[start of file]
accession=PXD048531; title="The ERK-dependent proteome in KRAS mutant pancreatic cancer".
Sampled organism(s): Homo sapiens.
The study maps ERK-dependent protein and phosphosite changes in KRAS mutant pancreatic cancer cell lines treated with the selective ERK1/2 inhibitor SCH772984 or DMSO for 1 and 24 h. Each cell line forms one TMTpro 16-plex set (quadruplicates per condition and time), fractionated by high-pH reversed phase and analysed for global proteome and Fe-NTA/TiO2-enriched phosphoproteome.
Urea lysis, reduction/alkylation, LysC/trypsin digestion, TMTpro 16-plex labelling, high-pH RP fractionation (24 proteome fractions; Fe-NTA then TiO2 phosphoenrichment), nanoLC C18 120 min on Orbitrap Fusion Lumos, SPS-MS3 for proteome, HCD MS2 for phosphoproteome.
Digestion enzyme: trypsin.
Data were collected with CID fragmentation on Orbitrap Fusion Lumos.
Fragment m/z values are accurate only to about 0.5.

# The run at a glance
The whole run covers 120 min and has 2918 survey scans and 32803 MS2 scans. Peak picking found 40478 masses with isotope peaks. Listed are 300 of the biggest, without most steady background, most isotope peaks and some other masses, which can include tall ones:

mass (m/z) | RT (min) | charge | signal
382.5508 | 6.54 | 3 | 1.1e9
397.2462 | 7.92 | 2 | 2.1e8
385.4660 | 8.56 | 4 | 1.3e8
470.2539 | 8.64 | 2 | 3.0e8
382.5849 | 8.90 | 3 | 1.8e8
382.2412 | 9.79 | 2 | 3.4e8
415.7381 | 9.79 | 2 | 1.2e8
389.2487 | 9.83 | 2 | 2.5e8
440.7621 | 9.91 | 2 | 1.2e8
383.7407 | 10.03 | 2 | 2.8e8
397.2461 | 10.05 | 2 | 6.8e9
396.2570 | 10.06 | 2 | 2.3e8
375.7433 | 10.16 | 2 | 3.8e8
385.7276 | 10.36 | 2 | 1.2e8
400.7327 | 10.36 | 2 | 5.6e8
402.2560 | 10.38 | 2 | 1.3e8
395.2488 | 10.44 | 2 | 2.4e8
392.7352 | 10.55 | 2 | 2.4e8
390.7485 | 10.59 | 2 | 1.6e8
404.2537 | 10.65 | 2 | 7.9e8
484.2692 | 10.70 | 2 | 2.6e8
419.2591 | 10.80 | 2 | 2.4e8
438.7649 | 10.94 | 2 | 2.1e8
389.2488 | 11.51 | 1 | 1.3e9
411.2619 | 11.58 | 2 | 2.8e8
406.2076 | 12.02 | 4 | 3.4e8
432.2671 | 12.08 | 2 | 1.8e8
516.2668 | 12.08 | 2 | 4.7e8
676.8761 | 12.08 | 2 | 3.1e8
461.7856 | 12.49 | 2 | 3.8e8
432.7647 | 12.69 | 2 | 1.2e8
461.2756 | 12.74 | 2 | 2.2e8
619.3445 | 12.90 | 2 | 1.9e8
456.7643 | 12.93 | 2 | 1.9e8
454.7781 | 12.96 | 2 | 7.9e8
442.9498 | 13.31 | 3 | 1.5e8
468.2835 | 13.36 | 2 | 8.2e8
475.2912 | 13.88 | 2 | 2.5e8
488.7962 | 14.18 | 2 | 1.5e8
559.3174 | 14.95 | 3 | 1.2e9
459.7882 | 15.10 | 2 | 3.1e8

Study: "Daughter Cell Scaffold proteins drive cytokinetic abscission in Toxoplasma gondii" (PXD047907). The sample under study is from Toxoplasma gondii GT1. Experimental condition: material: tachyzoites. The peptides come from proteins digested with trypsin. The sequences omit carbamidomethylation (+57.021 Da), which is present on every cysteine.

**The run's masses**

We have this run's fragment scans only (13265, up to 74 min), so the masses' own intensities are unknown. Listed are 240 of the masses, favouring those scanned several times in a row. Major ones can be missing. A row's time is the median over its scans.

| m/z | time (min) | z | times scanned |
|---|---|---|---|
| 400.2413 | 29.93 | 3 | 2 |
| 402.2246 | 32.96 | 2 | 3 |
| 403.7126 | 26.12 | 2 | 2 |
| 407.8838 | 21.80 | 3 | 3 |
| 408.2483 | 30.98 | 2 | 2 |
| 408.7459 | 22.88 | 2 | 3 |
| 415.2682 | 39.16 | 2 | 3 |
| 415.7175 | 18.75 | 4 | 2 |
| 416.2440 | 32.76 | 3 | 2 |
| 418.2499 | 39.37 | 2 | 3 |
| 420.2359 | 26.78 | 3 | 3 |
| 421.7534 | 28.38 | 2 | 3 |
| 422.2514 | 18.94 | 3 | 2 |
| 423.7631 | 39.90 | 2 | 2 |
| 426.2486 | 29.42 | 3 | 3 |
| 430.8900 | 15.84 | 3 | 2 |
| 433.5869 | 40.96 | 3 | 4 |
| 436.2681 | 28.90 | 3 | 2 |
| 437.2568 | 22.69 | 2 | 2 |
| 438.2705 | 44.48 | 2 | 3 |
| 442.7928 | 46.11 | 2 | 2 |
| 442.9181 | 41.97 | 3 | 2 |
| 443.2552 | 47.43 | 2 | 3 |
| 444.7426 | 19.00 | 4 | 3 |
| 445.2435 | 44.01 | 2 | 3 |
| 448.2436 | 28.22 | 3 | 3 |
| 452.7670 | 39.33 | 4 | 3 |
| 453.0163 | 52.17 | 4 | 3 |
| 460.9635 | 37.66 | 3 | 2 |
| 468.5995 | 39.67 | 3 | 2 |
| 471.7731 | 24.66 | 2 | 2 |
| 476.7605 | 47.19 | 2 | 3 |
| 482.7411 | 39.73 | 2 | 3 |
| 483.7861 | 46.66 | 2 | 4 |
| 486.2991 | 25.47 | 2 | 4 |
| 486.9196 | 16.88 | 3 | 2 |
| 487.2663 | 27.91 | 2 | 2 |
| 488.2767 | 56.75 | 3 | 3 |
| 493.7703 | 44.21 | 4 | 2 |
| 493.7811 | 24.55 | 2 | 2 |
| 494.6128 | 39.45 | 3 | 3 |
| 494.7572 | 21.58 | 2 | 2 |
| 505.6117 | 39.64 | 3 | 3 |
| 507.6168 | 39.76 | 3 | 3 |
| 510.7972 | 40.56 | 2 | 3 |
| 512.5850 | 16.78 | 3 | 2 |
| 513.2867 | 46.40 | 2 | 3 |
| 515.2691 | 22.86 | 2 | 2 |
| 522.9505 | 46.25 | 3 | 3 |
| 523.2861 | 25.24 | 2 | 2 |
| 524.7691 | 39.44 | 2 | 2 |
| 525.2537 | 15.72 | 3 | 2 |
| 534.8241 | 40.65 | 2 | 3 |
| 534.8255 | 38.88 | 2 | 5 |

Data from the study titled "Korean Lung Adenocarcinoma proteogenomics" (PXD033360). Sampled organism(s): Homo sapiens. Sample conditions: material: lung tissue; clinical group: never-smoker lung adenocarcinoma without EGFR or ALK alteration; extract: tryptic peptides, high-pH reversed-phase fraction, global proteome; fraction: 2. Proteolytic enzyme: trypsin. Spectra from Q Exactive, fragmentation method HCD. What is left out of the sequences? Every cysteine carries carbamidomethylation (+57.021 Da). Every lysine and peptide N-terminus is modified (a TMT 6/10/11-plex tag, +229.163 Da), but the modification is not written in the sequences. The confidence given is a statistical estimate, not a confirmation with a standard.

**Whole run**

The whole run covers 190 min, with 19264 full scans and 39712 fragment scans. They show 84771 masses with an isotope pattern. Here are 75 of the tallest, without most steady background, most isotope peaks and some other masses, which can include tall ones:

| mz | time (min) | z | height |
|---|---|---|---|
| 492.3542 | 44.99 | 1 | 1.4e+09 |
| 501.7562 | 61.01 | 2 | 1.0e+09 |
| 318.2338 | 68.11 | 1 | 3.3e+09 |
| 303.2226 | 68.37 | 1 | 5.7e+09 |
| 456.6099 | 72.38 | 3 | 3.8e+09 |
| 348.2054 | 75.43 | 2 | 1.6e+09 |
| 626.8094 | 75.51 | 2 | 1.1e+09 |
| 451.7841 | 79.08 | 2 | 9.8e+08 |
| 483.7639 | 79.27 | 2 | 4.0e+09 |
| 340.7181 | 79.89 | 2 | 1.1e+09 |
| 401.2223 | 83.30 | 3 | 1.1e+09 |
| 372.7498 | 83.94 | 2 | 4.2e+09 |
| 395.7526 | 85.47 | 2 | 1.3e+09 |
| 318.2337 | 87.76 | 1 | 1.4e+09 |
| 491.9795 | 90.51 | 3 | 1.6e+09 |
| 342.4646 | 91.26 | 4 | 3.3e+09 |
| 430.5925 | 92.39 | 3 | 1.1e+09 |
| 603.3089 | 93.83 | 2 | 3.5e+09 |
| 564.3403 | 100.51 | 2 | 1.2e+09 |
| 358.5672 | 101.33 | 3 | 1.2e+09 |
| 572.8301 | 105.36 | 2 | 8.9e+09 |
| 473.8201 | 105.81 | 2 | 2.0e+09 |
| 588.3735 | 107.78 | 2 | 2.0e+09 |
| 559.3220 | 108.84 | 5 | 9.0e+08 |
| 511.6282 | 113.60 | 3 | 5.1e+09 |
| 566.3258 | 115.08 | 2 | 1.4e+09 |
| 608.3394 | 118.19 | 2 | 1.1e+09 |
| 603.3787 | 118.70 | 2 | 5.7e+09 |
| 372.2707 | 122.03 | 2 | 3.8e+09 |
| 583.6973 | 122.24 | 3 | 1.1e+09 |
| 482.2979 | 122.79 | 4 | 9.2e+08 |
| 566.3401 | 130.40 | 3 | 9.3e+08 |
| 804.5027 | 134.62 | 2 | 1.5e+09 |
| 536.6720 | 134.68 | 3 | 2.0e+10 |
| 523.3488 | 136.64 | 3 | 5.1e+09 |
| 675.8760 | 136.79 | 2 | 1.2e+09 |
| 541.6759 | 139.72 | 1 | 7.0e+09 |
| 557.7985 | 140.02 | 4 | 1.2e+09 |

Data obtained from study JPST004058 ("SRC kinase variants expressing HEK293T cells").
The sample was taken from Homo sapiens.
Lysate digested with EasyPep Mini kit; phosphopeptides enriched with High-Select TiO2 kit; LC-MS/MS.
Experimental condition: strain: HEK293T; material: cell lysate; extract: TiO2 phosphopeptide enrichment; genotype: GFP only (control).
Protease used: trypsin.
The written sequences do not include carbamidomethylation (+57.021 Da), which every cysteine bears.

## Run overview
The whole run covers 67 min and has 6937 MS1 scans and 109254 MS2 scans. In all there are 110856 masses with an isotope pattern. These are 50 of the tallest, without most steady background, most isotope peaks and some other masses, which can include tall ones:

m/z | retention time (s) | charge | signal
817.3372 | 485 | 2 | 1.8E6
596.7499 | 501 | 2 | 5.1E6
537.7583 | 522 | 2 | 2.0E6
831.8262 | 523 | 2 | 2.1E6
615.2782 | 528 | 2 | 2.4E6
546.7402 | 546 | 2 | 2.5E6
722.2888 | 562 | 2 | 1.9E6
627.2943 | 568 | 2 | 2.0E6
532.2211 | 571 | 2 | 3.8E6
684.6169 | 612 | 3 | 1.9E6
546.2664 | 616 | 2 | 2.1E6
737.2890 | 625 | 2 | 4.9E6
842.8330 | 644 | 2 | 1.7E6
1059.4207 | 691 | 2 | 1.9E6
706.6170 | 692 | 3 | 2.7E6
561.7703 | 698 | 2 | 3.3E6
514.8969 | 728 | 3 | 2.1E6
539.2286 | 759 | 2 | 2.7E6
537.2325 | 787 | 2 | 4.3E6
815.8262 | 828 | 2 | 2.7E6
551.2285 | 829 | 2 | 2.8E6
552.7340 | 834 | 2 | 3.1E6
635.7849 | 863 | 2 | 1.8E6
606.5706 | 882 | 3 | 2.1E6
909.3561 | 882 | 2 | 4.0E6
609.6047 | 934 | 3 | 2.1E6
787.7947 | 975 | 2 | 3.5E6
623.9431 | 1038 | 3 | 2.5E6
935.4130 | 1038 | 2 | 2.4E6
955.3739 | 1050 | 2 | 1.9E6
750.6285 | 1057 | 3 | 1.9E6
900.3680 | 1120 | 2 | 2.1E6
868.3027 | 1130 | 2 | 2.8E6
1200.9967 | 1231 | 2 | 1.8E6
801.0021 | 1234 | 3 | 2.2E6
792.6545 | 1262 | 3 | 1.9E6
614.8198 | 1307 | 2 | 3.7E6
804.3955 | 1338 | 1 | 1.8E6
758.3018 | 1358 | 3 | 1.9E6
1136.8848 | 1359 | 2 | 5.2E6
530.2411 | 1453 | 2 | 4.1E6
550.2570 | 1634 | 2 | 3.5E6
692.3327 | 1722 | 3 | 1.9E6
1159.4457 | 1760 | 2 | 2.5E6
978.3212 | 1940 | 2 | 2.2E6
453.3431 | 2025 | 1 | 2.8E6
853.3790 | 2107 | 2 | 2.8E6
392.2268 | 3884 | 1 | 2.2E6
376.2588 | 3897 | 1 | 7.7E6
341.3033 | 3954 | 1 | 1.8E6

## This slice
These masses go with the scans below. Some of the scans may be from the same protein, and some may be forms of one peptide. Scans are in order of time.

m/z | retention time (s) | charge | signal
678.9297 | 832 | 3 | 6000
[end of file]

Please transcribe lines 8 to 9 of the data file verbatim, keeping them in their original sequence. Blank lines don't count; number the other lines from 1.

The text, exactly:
# The run at a glance
The whole run covers 120 min and has 2918 survey scans and 32803 MS2 scans. Peak picking found 40478 masses with isotope peaks. Listed are 300 of the biggest, without most steady background, most isotope peaks and some other masses, which can include tall ones: